BERLIN (Reuters) - Greece will meet its commitments to international lenders, Prime Minister George Papandreou told German industry leaders on Tuesday, appealing to his European partners to help him tackle the country’s debt crisis.
Papandreou, who must implement reforms to receive further aid, will meet Chancellor Angela Merkel to discuss the euro zone debt crisis, two days before a parliamentary vote in Berlin on an expanded bailout fund to prop up weaker members in the bloc.
“I promise you we Greeks will soon fight our way back to growth and prosperity after this period of pain,” he said in an impassioned address.
The Greek leader said he understood the reluctance of taxpayers in other EU countries to help his country out of its crisis but said it was not an investment in the mistakes of the past, rather in the success of the future.
“The euro zone must now take bold steps toward fiscal integration to stabilize the monetary union. Let’s not let allow those who are betting against the euro to succeed,” he said.
Merkel, under pressure from voters and some in her center-right coalition to take a tough line with Greece before Thursday’s vote, said Germany would show solidarity with its partners to secure the future of the euro.
“We will provide all the help desired from the German side so that Greece regains trust,” Merkel told the conference.
“If the stability of the euro is at stake — and the experience of the last few years (tells us) that the difficulties of one country endanger our common currency — then that obliges us to show solidarity within the common currency.”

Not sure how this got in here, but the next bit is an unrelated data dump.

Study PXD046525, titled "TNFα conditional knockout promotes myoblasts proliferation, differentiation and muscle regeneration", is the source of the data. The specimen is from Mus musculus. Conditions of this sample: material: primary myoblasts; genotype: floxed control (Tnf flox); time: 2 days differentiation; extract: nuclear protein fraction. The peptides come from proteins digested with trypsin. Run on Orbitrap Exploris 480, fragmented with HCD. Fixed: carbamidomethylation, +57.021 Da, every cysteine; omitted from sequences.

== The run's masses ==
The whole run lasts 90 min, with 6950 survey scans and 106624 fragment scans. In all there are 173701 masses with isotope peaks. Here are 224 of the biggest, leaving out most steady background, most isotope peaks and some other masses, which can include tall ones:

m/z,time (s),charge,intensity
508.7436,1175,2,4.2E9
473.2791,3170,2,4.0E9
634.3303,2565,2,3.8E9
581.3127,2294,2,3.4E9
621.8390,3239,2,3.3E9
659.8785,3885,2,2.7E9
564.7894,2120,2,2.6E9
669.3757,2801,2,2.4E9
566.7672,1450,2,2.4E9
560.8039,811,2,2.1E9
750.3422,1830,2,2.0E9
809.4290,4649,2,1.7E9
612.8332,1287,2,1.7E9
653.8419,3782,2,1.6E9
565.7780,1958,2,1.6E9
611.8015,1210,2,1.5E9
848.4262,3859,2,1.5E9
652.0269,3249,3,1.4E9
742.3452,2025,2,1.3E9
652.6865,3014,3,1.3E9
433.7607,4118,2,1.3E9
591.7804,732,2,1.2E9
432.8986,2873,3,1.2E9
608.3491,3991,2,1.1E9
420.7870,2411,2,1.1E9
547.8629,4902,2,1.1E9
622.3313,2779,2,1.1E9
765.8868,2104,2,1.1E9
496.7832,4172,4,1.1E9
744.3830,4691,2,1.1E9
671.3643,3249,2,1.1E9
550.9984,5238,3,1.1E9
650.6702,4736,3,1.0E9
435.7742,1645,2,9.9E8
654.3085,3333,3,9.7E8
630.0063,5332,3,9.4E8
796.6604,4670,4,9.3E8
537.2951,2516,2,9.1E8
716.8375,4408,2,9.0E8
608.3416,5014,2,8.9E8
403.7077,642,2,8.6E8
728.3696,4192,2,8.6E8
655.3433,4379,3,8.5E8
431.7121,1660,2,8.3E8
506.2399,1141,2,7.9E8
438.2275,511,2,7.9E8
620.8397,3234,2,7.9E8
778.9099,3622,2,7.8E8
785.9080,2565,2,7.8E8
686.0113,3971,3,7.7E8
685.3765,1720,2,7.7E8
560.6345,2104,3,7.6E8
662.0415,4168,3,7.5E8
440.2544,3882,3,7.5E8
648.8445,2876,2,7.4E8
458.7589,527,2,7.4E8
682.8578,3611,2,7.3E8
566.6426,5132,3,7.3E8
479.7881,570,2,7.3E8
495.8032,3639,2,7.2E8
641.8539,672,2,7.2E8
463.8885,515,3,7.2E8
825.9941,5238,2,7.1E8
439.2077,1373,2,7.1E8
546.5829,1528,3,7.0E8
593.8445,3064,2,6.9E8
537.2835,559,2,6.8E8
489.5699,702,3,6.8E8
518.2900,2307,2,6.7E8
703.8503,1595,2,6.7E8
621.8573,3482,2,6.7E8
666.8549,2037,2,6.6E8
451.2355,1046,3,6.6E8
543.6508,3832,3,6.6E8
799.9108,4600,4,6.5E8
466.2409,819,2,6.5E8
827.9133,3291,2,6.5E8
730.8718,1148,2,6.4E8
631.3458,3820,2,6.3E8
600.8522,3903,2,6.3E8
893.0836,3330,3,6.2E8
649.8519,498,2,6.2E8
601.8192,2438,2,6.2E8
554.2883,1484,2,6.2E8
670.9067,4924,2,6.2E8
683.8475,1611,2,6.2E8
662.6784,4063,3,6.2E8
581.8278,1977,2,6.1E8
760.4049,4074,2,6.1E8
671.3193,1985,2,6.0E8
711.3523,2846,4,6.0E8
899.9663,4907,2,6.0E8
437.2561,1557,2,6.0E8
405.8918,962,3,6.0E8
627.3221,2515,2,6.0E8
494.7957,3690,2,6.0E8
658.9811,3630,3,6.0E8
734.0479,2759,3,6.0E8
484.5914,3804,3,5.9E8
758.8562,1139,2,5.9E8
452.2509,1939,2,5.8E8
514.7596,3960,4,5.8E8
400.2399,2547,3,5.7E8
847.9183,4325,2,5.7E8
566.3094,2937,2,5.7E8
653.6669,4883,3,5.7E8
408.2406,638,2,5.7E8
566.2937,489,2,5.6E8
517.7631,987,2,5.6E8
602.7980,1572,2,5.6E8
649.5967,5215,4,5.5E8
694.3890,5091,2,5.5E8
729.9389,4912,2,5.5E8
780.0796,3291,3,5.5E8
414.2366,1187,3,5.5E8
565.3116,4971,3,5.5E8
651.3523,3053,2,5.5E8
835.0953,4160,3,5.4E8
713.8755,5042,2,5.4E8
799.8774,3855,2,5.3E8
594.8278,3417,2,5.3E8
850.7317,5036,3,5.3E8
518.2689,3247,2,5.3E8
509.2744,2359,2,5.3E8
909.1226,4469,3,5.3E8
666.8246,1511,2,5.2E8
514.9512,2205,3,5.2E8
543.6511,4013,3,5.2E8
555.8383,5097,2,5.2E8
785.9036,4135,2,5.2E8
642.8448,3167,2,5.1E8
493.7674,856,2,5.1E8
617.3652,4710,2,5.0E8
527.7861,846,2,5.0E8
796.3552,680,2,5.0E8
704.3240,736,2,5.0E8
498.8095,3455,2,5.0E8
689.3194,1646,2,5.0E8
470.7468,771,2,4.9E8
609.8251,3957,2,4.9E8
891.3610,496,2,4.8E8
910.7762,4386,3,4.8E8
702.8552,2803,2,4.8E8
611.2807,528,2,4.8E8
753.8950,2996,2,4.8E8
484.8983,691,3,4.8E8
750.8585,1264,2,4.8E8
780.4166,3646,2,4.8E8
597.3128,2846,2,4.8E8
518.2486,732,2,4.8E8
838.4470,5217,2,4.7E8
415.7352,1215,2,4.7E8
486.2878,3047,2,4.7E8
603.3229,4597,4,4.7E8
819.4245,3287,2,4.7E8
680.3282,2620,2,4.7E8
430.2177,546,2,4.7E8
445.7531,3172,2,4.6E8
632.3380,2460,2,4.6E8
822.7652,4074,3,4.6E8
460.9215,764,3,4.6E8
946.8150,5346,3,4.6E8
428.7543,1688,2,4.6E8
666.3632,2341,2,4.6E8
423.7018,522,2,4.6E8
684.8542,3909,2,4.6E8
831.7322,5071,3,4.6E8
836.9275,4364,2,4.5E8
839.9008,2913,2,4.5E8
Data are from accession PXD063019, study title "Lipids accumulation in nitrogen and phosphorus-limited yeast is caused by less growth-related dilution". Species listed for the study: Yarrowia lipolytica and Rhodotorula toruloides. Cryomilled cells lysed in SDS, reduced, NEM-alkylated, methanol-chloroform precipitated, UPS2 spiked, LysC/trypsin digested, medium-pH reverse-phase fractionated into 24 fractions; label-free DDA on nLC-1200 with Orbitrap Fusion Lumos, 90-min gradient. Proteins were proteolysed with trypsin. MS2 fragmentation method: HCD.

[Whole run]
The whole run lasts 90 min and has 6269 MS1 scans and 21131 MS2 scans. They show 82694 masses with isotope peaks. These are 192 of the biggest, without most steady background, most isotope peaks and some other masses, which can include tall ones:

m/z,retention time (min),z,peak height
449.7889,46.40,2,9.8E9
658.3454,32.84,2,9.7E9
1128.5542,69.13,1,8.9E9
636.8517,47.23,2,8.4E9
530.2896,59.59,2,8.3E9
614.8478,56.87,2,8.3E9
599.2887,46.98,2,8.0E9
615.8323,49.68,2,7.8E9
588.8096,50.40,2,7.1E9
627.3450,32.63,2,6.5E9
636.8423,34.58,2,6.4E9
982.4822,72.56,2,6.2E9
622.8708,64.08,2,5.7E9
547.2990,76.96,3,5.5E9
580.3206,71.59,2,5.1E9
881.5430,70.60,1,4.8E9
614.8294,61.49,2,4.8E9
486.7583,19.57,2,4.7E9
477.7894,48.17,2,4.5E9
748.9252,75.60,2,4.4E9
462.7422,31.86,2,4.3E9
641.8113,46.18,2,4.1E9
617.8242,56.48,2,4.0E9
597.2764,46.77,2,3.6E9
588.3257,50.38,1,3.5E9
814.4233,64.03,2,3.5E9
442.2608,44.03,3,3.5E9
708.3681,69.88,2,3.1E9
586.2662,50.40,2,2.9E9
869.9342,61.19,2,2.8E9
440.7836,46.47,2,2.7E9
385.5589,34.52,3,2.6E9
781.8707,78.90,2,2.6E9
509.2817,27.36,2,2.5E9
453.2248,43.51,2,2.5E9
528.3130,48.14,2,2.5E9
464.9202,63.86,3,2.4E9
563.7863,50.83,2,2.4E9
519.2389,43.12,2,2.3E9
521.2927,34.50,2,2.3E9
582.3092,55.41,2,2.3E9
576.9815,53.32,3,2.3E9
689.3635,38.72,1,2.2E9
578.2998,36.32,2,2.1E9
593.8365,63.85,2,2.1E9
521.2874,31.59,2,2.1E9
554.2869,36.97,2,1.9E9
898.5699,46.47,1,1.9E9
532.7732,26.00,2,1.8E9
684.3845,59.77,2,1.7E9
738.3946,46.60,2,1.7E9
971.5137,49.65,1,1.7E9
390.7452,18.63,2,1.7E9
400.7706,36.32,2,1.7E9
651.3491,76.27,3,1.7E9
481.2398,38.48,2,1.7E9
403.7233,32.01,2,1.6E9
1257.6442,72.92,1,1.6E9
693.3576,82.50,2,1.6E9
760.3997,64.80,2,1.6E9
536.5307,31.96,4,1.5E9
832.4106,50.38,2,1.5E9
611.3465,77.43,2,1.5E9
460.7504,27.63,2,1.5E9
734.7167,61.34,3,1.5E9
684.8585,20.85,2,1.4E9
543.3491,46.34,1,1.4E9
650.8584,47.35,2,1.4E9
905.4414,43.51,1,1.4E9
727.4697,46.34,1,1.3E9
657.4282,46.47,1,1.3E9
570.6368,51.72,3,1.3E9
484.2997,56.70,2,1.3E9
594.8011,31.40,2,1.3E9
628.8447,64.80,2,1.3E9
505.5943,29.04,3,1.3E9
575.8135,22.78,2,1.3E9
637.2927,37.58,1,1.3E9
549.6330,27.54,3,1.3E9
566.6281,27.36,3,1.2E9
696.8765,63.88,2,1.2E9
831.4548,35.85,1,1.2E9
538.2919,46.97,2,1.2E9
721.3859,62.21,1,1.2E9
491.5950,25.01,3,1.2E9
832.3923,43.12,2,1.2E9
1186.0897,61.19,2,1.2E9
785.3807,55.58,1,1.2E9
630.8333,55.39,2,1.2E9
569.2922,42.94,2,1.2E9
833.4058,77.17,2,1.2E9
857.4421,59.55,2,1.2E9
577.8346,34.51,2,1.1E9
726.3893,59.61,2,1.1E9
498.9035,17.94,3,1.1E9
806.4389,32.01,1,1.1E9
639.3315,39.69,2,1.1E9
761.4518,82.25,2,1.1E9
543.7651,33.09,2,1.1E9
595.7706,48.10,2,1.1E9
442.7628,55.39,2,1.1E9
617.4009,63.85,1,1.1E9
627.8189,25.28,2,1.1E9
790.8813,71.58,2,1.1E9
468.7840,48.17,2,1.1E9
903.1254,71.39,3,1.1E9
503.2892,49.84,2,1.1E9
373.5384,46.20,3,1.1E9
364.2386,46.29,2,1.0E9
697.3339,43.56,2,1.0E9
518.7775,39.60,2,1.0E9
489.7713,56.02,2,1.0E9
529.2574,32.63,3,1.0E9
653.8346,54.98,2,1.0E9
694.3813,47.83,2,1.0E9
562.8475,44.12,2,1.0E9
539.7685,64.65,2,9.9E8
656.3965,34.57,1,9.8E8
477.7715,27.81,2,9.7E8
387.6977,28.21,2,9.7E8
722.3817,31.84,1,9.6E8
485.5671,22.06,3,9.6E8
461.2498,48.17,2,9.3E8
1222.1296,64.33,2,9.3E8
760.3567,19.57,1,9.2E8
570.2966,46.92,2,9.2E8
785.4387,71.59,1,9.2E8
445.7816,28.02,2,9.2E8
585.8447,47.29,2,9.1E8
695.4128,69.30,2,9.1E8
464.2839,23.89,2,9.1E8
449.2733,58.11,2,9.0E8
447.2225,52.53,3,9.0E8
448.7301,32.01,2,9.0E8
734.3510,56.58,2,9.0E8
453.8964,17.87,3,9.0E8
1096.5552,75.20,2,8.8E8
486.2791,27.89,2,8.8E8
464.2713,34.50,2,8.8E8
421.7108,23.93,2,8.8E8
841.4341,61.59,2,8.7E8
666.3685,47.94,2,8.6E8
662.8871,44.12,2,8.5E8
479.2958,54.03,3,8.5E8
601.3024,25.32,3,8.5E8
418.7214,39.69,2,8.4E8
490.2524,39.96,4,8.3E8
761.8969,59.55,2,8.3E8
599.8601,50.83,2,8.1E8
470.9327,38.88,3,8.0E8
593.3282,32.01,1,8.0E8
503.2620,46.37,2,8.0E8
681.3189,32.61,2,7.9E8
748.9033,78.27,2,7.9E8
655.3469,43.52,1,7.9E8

“We will help if the country does all it can in terms of its own homework,” she said, also reiterating her opposition to common debt issuance in the euro zone.
A poll earlier this month showed that 76 percent of Germans are opposed to granting any further aid to Greece and top-selling Bild newspaper reflected public hostility to further bailouts by insisting Merkel should be tough on Papandreou.
“This is what you have to tell the Greek Prime Minister to his face, Frau Merkel,” wrote the paper, listing demands ranging from making sure taxes were paid to getting rid of the bloated state apparatus and “thinking the unthinkable” — namely default, a debt restructuring and even leaving the euro zone.
Merkel is battling to convince rebels from within her own party to vote for an enhanced EFSF in parliament on Thursday.
Although the bill will be passed as opposition parties support it, she faces a blow to her authority if she has to rely on their votes. The center left says Merkel would be finished if she fails to secure a majority from her own ranks.
“Agreement to this fund is of the greatest significance,” Merkel said.
Papandreou echoed that sentiment, saying Europe’s bailout fund had to be expanded.
“Along with much tighter fiscal oversight, we must expand the EFSF (European Financial Stability Facility) and formulate permanent mechanisms for economic stability and solidarity,” Papandreou said.
Additional reporting by Annika Breidthardt and Brian Rohan; writing by Madeline Chambers; editing by Elizabeth Piper